The DJI Mini 3 Pro launched this week to much fanfare. It offers not just the most-desired specs, including sub-250 gram takeoff weight, 4K/60fps video, tri-directional obstacle sensing and 34 minutes of flight time — but it offers all that for a reasonably low price point of just $759 (or $669 if you forego the controller, assuming you have one from a previous model you’ve upgraded from).
While the DJI Mini 3 Pro lives under the DJI Mini line of drones, it hardly resembles the Mini line. The DJI Mini and DJI Mini 2 drones have traditionally been entry-level drones, designed for newbie drone pilots given their stripped features at a low price point (the DJI Mini 2 usually goes for $449).
The only major spec that the DJI Mini 3 Pro has in common with its DJI Mini predecessors is the truly Mini size. Mini drones all weigh under 250 grams. And since many countries only regulate drones weighing 250 grams or higher, that makes these drones exempt from many types of regulations or restrictions. In the U.S., it makes them exempt from the registration requirement.
Instead, the new DJI Mini 3 Pro is actually far closer to the DJI Air 2 and DJI Air 2S almost every metric. The Mini 3 Pro is the only one in the Mini lineup thus far to include obstacle avoidance, which you’ll find in the Air 2 and Air 2S drones.
It also offers far higher video quality than the Mini drones, instead more aligning with the Air 2 and Air 2S. And yes, its price point also better aligns with the Air 2 and Air 2S drones.
Related read: DJI Mini 3 Pro is here: everything you need to know
Given how the DJI Mini 3 Pro most closely mirrors the DJI Air 2 and DJI Air 2S drones, which one is better for you? And if you already have an Air 2 or Air 2S, is it worth adding a DJI Mini 3 Pro to your collection as well?
Here’s what you need to know in terms of comparing the DJI Mini 3 Pro vs the DJI Air 2 and the DJI Air 2S:
|DJI Air 2||DJI Air 2S||DJI Mini 3 Pro|
|Takeoff Weight||570 grams||595 grams||Sub-249 grams|
|Max Photo Resolution||48 MP 8000×6000 pixel||20 MP; 2.4μm Pixel Size||48 MP|
|Video Resolution||4K Ultra HD: 3840×2160 24/25/30/48/50/60 fps||5.4K: 5472×3078 @ 24/25/30 fps|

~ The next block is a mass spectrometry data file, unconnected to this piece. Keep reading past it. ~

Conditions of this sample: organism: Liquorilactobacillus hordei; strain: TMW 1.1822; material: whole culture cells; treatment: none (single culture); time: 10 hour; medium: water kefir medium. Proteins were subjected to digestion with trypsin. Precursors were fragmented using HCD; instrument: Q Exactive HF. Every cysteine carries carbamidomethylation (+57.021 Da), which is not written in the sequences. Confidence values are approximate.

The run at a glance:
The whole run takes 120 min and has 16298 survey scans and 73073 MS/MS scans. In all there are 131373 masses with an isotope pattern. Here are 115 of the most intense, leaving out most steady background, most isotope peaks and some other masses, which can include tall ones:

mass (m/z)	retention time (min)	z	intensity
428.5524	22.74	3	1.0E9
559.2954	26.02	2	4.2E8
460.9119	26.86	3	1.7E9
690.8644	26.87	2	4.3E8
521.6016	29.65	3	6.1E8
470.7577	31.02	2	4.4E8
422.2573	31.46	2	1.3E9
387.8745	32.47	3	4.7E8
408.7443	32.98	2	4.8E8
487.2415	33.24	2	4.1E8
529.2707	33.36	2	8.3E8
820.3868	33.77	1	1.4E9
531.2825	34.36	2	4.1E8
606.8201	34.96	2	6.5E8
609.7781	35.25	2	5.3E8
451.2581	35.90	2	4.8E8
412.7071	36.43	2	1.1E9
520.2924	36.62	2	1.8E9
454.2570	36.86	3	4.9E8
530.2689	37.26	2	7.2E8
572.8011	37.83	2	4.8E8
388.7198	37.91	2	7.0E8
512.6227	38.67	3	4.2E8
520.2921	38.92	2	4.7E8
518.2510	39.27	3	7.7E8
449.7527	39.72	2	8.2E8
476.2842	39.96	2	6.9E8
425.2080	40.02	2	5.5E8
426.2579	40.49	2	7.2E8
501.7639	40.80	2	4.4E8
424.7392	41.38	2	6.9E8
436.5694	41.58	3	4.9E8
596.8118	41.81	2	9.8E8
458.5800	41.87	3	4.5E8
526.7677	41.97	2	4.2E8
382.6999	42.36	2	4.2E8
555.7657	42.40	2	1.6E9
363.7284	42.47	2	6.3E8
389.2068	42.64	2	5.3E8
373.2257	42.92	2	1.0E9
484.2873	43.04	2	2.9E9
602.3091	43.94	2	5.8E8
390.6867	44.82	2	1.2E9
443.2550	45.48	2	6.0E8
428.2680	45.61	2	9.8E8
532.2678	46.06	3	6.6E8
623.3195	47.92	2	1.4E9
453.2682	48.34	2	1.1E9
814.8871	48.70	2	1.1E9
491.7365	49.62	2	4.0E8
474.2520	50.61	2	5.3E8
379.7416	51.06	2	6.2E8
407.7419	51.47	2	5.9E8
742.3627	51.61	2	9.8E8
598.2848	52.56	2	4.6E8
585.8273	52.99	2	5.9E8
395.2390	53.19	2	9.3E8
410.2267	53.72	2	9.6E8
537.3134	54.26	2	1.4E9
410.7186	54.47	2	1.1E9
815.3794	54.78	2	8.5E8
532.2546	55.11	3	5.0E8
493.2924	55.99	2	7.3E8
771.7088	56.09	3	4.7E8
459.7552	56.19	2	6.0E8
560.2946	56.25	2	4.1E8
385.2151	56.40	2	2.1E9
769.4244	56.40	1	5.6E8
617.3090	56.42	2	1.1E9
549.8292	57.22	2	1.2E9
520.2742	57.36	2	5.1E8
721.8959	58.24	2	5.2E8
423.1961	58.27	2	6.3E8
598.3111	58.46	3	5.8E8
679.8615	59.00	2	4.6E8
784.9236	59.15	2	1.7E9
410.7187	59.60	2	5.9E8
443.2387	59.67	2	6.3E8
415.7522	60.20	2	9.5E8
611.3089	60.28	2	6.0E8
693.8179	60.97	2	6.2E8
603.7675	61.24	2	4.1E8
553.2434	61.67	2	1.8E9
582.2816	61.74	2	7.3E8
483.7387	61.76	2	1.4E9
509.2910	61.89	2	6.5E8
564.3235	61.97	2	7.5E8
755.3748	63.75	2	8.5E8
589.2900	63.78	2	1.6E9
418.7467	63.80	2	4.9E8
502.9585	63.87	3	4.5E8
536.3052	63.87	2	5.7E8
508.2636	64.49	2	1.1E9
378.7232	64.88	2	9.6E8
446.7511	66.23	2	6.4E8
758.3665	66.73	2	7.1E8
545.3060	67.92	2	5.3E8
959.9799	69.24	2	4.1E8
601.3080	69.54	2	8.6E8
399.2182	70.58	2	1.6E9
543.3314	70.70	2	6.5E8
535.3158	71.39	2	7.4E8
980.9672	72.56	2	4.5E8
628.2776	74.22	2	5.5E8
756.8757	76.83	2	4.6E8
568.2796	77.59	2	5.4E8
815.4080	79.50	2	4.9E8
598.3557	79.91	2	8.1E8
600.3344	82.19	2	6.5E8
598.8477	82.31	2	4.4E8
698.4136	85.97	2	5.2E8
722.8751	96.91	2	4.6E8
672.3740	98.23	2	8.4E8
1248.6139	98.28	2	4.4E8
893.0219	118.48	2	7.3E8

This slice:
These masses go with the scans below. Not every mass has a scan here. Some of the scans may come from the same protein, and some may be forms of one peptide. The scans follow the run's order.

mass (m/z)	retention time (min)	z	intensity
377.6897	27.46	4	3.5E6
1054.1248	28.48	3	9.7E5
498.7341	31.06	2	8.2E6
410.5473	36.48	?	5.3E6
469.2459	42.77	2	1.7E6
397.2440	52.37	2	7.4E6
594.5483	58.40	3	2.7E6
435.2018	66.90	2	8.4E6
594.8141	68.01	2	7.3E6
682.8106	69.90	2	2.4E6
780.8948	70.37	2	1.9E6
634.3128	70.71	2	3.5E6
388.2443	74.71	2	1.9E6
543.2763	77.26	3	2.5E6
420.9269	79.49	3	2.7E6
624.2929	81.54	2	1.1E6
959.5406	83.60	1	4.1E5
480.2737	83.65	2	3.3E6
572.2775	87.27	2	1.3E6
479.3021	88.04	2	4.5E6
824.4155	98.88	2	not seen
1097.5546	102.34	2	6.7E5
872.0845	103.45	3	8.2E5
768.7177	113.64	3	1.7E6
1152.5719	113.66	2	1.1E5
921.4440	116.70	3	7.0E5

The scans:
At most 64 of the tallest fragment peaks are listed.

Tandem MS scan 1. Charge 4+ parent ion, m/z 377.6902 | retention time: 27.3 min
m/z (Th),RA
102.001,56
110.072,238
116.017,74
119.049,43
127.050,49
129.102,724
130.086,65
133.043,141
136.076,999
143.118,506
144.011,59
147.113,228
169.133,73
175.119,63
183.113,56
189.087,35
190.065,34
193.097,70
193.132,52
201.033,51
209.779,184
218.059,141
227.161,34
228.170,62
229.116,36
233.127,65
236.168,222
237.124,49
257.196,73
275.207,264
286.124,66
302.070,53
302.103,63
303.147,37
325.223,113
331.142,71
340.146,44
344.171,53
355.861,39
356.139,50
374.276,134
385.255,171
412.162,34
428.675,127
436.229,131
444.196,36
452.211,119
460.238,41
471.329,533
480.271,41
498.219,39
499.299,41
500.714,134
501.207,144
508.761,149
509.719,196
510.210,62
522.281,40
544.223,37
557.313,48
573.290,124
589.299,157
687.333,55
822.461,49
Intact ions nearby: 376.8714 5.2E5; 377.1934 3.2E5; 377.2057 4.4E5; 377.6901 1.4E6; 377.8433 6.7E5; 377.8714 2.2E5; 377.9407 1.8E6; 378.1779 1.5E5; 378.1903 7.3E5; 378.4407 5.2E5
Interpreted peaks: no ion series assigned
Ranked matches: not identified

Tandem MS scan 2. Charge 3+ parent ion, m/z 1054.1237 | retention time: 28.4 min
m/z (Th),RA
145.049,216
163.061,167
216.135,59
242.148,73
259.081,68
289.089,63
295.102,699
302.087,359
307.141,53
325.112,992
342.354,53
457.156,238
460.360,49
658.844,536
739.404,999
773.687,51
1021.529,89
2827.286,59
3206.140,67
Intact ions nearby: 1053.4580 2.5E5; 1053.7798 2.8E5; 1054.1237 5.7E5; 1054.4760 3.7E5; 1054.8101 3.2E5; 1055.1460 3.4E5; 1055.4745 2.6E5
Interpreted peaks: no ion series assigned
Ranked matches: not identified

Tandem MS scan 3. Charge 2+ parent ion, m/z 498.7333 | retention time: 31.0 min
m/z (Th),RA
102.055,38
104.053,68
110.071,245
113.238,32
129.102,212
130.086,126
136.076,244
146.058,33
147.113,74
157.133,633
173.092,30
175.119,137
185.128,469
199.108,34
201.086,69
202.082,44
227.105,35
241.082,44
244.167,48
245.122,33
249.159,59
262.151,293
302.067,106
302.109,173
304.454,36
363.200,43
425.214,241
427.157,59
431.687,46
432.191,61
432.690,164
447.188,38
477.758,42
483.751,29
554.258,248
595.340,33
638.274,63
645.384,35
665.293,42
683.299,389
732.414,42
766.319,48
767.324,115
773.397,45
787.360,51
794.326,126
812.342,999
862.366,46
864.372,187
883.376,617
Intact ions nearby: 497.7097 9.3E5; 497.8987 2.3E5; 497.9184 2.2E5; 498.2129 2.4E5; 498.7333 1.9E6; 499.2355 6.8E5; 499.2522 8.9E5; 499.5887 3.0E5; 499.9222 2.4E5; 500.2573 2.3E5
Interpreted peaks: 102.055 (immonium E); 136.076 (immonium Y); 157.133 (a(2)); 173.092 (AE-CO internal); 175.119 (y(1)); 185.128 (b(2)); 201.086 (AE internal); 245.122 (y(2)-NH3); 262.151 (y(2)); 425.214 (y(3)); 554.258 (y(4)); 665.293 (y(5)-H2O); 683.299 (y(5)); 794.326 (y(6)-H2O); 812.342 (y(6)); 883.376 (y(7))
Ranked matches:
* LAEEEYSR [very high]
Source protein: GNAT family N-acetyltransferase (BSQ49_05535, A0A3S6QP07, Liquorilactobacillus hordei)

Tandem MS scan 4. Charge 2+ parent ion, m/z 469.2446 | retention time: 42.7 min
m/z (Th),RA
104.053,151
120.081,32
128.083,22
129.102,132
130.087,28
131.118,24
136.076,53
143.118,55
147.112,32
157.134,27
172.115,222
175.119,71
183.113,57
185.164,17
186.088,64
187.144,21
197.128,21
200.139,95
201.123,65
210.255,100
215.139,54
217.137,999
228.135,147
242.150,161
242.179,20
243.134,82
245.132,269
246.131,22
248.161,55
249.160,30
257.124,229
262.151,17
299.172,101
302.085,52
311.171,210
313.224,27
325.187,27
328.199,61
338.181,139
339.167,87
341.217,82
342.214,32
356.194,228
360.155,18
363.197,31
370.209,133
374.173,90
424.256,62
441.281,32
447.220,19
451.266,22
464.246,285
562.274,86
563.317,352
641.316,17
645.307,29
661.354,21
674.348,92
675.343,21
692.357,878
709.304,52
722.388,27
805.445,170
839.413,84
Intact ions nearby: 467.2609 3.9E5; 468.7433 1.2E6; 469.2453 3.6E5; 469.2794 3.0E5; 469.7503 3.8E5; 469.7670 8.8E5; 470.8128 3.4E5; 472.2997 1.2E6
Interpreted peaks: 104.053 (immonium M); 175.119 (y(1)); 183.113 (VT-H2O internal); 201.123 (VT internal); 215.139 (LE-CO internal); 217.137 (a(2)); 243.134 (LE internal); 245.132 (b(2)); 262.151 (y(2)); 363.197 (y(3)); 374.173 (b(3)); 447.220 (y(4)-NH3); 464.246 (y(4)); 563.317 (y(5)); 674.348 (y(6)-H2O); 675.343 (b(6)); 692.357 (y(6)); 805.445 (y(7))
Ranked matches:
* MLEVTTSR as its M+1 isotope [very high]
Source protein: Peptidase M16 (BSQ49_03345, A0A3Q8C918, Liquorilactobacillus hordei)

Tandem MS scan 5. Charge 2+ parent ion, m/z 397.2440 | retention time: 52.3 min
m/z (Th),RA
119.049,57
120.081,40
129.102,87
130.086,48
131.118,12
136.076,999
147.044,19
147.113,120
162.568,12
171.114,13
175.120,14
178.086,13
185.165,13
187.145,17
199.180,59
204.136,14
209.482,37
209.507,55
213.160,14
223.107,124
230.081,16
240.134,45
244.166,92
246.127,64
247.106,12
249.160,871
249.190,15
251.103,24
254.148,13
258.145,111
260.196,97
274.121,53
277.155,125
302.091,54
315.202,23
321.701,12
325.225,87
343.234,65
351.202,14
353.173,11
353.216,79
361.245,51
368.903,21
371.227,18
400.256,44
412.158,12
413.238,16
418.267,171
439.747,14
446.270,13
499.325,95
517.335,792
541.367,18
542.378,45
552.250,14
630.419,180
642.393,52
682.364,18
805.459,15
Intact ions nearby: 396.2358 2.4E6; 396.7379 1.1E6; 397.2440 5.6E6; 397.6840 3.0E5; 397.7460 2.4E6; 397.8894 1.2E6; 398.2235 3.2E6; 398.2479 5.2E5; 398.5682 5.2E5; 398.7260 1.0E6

4K Ultra HD: 3840×2160 @ 24/25/30/48/50/60 fps
|4K HDR up to 30 ps|
|Sensor||1/2″ CMOS||1″ CMOS||1/1.3″ CMOS|
|Obstacle Avoidance||Advanced Pilot Assistance Systems (APAS) 3.0||Advanced Pilot Assistance Systems (APAS 4.0)||Advanced Pilot Assistance Systems (APAS 4.0)|
|Max Flight Time||34 minutes||31 minutes||34 minutes|
|Transmission System||OcuSync 2.0||O3||O3|
So with those specs in mind, which drone should you get? If you don’t have any drones right now, here’s my analysis of these three, and my guidance of which one to get:
Who the DJI Mavic Air 2 is best for
If I’m being honest, the answer is no one, probably. Most of its main specs mirror that of the Mini 2. Or, they’re similar, but the tradeoffs feel negligible (e.g. 1/2″ CMOS versus 1/1.3″ CMOS, and f/2.8 versus f/1.7).
Don’t get me wrong, I loved the DJI Mavic Air 2 when it launched back in 2020. It was a photographer’s dream, given its large 1/2″ camera sensor, pre-programmed flight modes, sensors to assist in obstacle avoidance and still relatively small size.
But the Mini 3 Pro is smaller and yes, the Air 2 is small, but even the slight difference when you’re packing for a trip can be significant. And while I don’t find registering your drone to be a big deal, there could be rules in other countries that make it burdensome to fly a drone weighing over 250 grams versus under. The Mini 3 Pro removes that burden so you can fly your drone internationally with less headache. And now, the Mini 3 Pro takes most of the great tech specs and puts them in a smaller (and cheaper) package.